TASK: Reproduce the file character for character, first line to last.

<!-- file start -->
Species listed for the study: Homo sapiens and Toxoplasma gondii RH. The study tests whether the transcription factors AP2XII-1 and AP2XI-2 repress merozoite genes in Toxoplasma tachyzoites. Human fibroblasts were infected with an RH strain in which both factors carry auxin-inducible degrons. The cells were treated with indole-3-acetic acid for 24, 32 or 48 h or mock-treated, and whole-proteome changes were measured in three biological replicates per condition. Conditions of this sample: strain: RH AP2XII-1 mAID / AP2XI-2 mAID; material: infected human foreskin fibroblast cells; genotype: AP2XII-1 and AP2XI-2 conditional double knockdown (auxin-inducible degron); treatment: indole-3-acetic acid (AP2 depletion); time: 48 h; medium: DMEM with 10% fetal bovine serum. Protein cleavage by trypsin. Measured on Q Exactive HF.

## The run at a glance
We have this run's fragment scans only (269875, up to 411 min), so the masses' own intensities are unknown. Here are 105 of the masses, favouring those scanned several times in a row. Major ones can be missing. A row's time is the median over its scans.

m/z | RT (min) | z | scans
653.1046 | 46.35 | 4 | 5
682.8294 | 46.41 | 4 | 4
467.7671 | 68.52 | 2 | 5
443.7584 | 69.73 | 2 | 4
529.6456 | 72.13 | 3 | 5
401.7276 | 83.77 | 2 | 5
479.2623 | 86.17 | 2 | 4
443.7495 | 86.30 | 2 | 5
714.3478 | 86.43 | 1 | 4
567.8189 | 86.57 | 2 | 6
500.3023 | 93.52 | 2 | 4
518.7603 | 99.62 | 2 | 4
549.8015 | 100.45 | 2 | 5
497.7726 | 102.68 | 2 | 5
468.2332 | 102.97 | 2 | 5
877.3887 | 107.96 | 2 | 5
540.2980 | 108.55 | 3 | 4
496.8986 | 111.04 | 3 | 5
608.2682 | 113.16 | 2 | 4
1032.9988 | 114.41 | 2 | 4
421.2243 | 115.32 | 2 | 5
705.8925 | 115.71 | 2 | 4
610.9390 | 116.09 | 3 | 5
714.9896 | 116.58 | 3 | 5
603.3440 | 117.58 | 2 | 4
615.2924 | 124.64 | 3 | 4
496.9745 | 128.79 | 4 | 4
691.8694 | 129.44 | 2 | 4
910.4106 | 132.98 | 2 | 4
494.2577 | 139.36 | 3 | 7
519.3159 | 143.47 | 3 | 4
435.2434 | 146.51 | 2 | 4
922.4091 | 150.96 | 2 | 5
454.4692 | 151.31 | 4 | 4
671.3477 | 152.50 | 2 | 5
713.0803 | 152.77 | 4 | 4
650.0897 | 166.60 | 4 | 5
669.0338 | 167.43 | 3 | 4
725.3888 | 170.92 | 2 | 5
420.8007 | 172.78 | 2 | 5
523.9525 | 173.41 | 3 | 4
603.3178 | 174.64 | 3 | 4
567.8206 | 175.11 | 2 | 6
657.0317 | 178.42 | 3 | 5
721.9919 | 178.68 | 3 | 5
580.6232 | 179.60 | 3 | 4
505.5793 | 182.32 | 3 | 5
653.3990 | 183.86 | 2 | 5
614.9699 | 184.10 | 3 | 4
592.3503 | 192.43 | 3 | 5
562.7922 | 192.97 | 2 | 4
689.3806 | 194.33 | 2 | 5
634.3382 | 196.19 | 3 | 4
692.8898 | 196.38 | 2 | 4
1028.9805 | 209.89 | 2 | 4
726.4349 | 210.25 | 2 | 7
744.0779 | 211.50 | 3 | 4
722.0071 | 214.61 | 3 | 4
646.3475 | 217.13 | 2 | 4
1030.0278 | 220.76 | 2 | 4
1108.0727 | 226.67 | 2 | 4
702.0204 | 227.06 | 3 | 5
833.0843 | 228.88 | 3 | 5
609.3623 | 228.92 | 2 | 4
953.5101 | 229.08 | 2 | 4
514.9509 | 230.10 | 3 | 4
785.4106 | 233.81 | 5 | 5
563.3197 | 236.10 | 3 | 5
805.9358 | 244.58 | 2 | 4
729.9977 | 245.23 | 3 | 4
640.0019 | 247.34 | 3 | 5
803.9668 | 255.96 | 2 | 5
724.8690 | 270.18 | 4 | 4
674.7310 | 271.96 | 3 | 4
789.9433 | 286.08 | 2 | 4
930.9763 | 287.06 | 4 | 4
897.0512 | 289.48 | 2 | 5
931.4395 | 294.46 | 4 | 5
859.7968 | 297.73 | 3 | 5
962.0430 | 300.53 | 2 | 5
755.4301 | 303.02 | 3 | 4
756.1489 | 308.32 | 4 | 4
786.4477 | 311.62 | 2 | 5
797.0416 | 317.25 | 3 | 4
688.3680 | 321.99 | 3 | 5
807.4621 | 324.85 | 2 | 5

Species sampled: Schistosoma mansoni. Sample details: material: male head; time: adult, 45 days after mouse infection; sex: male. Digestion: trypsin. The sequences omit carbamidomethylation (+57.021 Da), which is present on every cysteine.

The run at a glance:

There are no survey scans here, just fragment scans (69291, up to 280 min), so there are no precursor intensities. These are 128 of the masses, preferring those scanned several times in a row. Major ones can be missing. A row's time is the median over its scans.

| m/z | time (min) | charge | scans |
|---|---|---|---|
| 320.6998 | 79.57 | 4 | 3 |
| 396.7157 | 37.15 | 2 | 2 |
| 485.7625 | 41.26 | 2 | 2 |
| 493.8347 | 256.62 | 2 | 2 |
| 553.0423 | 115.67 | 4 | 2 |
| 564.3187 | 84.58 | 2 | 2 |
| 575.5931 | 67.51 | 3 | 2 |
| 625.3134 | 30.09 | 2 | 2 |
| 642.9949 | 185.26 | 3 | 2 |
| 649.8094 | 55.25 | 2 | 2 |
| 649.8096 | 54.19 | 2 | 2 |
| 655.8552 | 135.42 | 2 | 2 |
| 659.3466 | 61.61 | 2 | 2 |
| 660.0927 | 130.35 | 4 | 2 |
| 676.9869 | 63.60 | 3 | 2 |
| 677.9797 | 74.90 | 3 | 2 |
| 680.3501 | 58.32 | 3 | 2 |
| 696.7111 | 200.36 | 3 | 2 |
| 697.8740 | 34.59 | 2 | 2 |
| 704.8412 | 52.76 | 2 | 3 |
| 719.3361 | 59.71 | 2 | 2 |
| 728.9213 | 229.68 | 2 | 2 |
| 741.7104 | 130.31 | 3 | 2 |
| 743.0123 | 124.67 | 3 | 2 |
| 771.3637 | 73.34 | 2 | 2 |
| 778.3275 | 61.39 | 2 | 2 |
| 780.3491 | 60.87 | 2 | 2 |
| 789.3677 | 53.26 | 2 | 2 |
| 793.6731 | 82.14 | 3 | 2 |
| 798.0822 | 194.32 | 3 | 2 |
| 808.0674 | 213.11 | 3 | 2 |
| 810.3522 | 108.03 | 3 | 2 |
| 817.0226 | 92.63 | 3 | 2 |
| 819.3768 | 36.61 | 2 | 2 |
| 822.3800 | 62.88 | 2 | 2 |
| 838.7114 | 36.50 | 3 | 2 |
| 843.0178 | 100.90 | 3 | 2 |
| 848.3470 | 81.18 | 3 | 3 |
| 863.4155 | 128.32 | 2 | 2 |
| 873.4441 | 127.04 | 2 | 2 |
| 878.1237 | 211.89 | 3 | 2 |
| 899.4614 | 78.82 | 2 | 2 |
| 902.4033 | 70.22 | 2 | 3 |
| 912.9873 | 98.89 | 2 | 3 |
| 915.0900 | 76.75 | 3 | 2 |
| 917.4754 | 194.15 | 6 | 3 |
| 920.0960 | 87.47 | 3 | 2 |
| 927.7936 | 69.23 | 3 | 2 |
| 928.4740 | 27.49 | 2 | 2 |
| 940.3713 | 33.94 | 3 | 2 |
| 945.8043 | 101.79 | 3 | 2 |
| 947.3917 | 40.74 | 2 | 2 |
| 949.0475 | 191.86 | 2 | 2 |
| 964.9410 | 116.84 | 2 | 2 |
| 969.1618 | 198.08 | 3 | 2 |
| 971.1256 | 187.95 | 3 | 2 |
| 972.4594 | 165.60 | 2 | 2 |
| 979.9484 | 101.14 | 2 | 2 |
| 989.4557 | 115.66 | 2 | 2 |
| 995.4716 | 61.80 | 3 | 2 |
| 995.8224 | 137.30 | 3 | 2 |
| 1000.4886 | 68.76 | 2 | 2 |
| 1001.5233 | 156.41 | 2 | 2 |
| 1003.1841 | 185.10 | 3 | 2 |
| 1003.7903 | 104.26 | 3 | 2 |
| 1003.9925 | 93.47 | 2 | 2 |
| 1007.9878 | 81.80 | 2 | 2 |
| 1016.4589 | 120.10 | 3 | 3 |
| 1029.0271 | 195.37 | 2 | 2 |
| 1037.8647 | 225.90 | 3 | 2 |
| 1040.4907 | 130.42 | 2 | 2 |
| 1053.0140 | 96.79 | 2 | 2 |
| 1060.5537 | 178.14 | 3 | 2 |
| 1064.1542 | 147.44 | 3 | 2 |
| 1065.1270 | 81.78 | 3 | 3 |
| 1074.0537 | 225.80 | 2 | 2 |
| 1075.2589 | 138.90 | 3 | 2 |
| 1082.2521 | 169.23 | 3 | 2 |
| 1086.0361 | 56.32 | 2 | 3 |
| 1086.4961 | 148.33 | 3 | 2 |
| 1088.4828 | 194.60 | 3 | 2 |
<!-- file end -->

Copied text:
Species listed for the study: Homo sapiens and Toxoplasma gondii RH. The study tests whether the transcription factors AP2XII-1 and AP2XI-2 repress merozoite genes in Toxoplasma tachyzoites. Human fibroblasts were infected with an RH strain in which both factors carry auxin-inducible degrons. The cells were treated with indole-3-acetic acid for 24, 32 or 48 h or mock-treated, and whole-proteome changes were measured in three biological replicates per condition. Conditions of this sample: strain: RH AP2XII-1 mAID / AP2XI-2 mAID; material: infected human foreskin fibroblast cells; genotype: AP2XII-1 and AP2XI-2 conditional double knockdown (auxin-inducible degron); treatment: indole-3-acetic acid (AP2 depletion); time: 48 h; medium: DMEM with 10% fetal bovine serum. Protein cleavage by trypsin. Measured on Q Exactive HF.

## The run at a glance
We have this run's fragment scans only (269875, up to 411 min), so the masses' own intensities are unknown. Here are 105 of the masses, favouring those scanned several times in a row. Major ones can be missing. A row's time is the median over its scans.

m/z | RT (min) | z | scans
653.1046 | 46.35 | 4 | 5
682.8294 | 46.41 | 4 | 4
467.7671 | 68.52 | 2 | 5
443.7584 | 69.73 | 2 | 4
529.6456 | 72.13 | 3 | 5
401.7276 | 83.77 | 2 | 5
479.2623 | 86.17 | 2 | 4
443.7495 | 86.30 | 2 | 5
714.3478 | 86.43 | 1 | 4
567.8189 | 86.57 | 2 | 6
500.3023 | 93.52 | 2 | 4
518.7603 | 99.62 | 2 | 4
549.8015 | 100.45 | 2 | 5
497.7726 | 102.68 | 2 | 5
468.2332 | 102.97 | 2 | 5
877.3887 | 107.96 | 2 | 5
540.2980 | 108.55 | 3 | 4
496.8986 | 111.04 | 3 | 5
608.2682 | 113.16 | 2 | 4
1032.9988 | 114.41 | 2 | 4
421.2243 | 115.32 | 2 | 5
705.8925 | 115.71 | 2 | 4
610.9390 | 116.09 | 3 | 5
714.9896 | 116.58 | 3 | 5
603.3440 | 117.58 | 2 | 4
615.2924 | 124.64 | 3 | 4
496.9745 | 128.79 | 4 | 4
691.8694 | 129.44 | 2 | 4
910.4106 | 132.98 | 2 | 4
494.2577 | 139.36 | 3 | 7
519.3159 | 143.47 | 3 | 4
435.2434 | 146.51 | 2 | 4
922.4091 | 150.96 | 2 | 5
454.4692 | 151.31 | 4 | 4
671.3477 | 152.50 | 2 | 5
713.0803 | 152.77 | 4 | 4
650.0897 | 166.60 | 4 | 5
669.0338 | 167.43 | 3 | 4
725.3888 | 170.92 | 2 | 5
420.8007 | 172.78 | 2 | 5
523.9525 | 173.41 | 3 | 4
603.3178 | 174.64 | 3 | 4
567.8206 | 175.11 | 2 | 6
657.0317 | 178.42 | 3 | 5
721.9919 | 178.68 | 3 | 5
580.6232 | 179.60 | 3 | 4
505.5793 | 182.32 | 3 | 5
653.3990 | 183.86 | 2 | 5
614.9699 | 184.10 | 3 | 4
592.3503 | 192.43 | 3 | 5
562.7922 | 192.97 | 2 | 4
689.3806 | 194.33 | 2 | 5
634.3382 | 196.19 | 3 | 4
692.8898 | 196.38 | 2 | 4
1028.9805 | 209.89 | 2 | 4
726.4349 | 210.25 | 2 | 7
744.0779 | 211.50 | 3 | 4
722.0071 | 214.61 | 3 | 4
646.3475 | 217.13 | 2 | 4
1030.0278 | 220.76 | 2 | 4
1108.0727 | 226.67 | 2 | 4
702.0204 | 227.06 | 3 | 5
833.0843 | 228.88 | 3 | 5
609.3623 | 228.92 | 2 | 4
953.5101 | 229.08 | 2 | 4
514.9509 | 230.10 | 3 | 4
785.4106 | 233.81 | 5 | 5
563.3197 | 236.10 | 3 | 5
805.9358 | 244.58 | 2 | 4
729.9977 | 245.23 | 3 | 4
640.0019 | 247.34 | 3 | 5
803.9668 | 255.96 | 2 | 5
724.8690 | 270.18 | 4 | 4
674.7310 | 271.96 | 3 | 4
789.9433 | 286.08 | 2 | 4
930.9763 | 287.06 | 4 | 4
897.0512 | 289.48 | 2 | 5
931.4395 | 294.46 | 4 | 5
859.7968 | 297.73 | 3 | 5
962.0430 | 300.53 | 2 | 5
755.4301 | 303.02 | 3 | 4
756.1489 | 308.32 | 4 | 4
786.4477 | 311.62 | 2 | 5
797.0416 | 317.25 | 3 | 4
688.3680 | 321.99 | 3 | 5
807.4621 | 324.85 | 2 | 5

Species sampled: Schistosoma mansoni. Sample details: material: male head; time: adult, 45 days after mouse infection; sex: male. Digestion: trypsin. The sequences omit carbamidomethylation (+57.021 Da), which is present on every cysteine.

The run at a glance:

There are no survey scans here, just fragment scans (69291, up to 280 min), so there are no precursor intensities. These are 128 of the masses, preferring those scanned several times in a row. Major ones can be missing. A row's time is the median over its scans.

| m/z | time (min) | charge | scans |
|---|---|---|---|
| 320.6998 | 79.57 | 4 | 3 |
| 396.7157 | 37.15 | 2 | 2 |
| 485.7625 | 41.26 | 2 | 2 |
| 493.8347 | 256.62 | 2 | 2 |
| 553.0423 | 115.67 | 4 | 2 |
| 564.3187 | 84.58 | 2 | 2 |
| 575.5931 | 67.51 | 3 | 2 |
| 625.3134 | 30.09 | 2 | 2 |
| 642.9949 | 185.26 | 3 | 2 |
| 649.8094 | 55.25 | 2 | 2 |
| 649.8096 | 54.19 | 2 | 2 |
| 655.8552 | 135.42 | 2 | 2 |
| 659.3466 | 61.61 | 2 | 2 |
| 660.0927 | 130.35 | 4 | 2 |
| 676.9869 | 63.60 | 3 | 2 |
| 677.9797 | 74.90 | 3 | 2 |
| 680.3501 | 58.32 | 3 | 2 |
| 696.7111 | 200.36 | 3 | 2 |
| 697.8740 | 34.59 | 2 | 2 |
| 704.8412 | 52.76 | 2 | 3 |
| 719.3361 | 59.71 | 2 | 2 |
| 728.9213 | 229.68 | 2 | 2 |
| 741.7104 | 130.31 | 3 | 2 |
| 743.0123 | 124.67 | 3 | 2 |
| 771.3637 | 73.34 | 2 | 2 |
| 778.3275 | 61.39 | 2 | 2 |
| 780.3491 | 60.87 | 2 | 2 |
| 789.3677 | 53.26 | 2 | 2 |
| 793.6731 | 82.14 | 3 | 2 |
| 798.0822 | 194.32 | 3 | 2 |
| 808.0674 | 213.11 | 3 | 2 |
| 810.3522 | 108.03 | 3 | 2 |
| 817.0226 | 92.63 | 3 | 2 |
| 819.3768 | 36.61 | 2 | 2 |
| 822.3800 | 62.88 | 2 | 2 |
| 838.7114 | 36.50 | 3 | 2 |
| 843.0178 | 100.90 | 3 | 2 |
| 848.3470 | 81.18 | 3 | 3 |
| 863.4155 | 128.32 | 2 | 2 |
| 873.4441 | 127.04 | 2 | 2 |
| 878.1237 | 211.89 | 3 | 2 |
| 899.4614 | 78.82 | 2 | 2 |
| 902.4033 | 70.22 | 2 | 3 |
| 912.9873 | 98.89 | 2 | 3 |
| 915.0900 | 76.75 | 3 | 2 |
| 917.4754 | 194.15 | 6 | 3 |
| 920.0960 | 87.47 | 3 | 2 |
| 927.7936 | 69.23 | 3 | 2 |
| 928.4740 | 27.49 | 2 | 2 |
| 940.3713 | 33.94 | 3 | 2 |
| 945.8043 | 101.79 | 3 | 2 |
| 947.3917 | 40.74 | 2 | 2 |
| 949.0475 | 191.86 | 2 | 2 |
| 964.9410 | 116.84 | 2 | 2 |
| 969.1618 | 198.08 | 3 | 2 |
| 971.1256 | 187.95 | 3 | 2 |
| 972.4594 | 165.60 | 2 | 2 |
| 979.9484 | 101.14 | 2 | 2 |
| 989.4557 | 115.66 | 2 | 2 |
| 995.4716 | 61.80 | 3 | 2 |
| 995.8224 | 137.30 | 3 | 2 |
| 1000.4886 | 68.76 | 2 | 2 |
| 1001.5233 | 156.41 | 2 | 2 |
| 1003.1841 | 185.10 | 3 | 2 |
| 1003.7903 | 104.26 | 3 | 2 |
| 1003.9925 | 93.47 | 2 | 2 |
| 1007.9878 | 81.80 | 2 | 2 |
| 1016.4589 | 120.10 | 3 | 3 |
| 1029.0271 | 195.37 | 2 | 2 |
| 1037.8647 | 225.90 | 3 | 2 |
| 1040.4907 | 130.42 | 2 | 2 |
| 1053.0140 | 96.79 | 2 | 2 |
| 1060.5537 | 178.14 | 3 | 2 |
| 1064.1542 | 147.44 | 3 | 2 |
| 1065.1270 | 81.78 | 3 | 3 |
| 1074.0537 | 225.80 | 2 | 2 |
| 1075.2589 | 138.90 | 3 | 2 |
| 1082.2521 | 169.23 | 3 | 2 |
| 1086.0361 | 56.32 | 2 | 3 |
| 1086.4961 | 148.33 | 3 | 2 |
| 1088.4828 | 194.60 | 3 | 2 |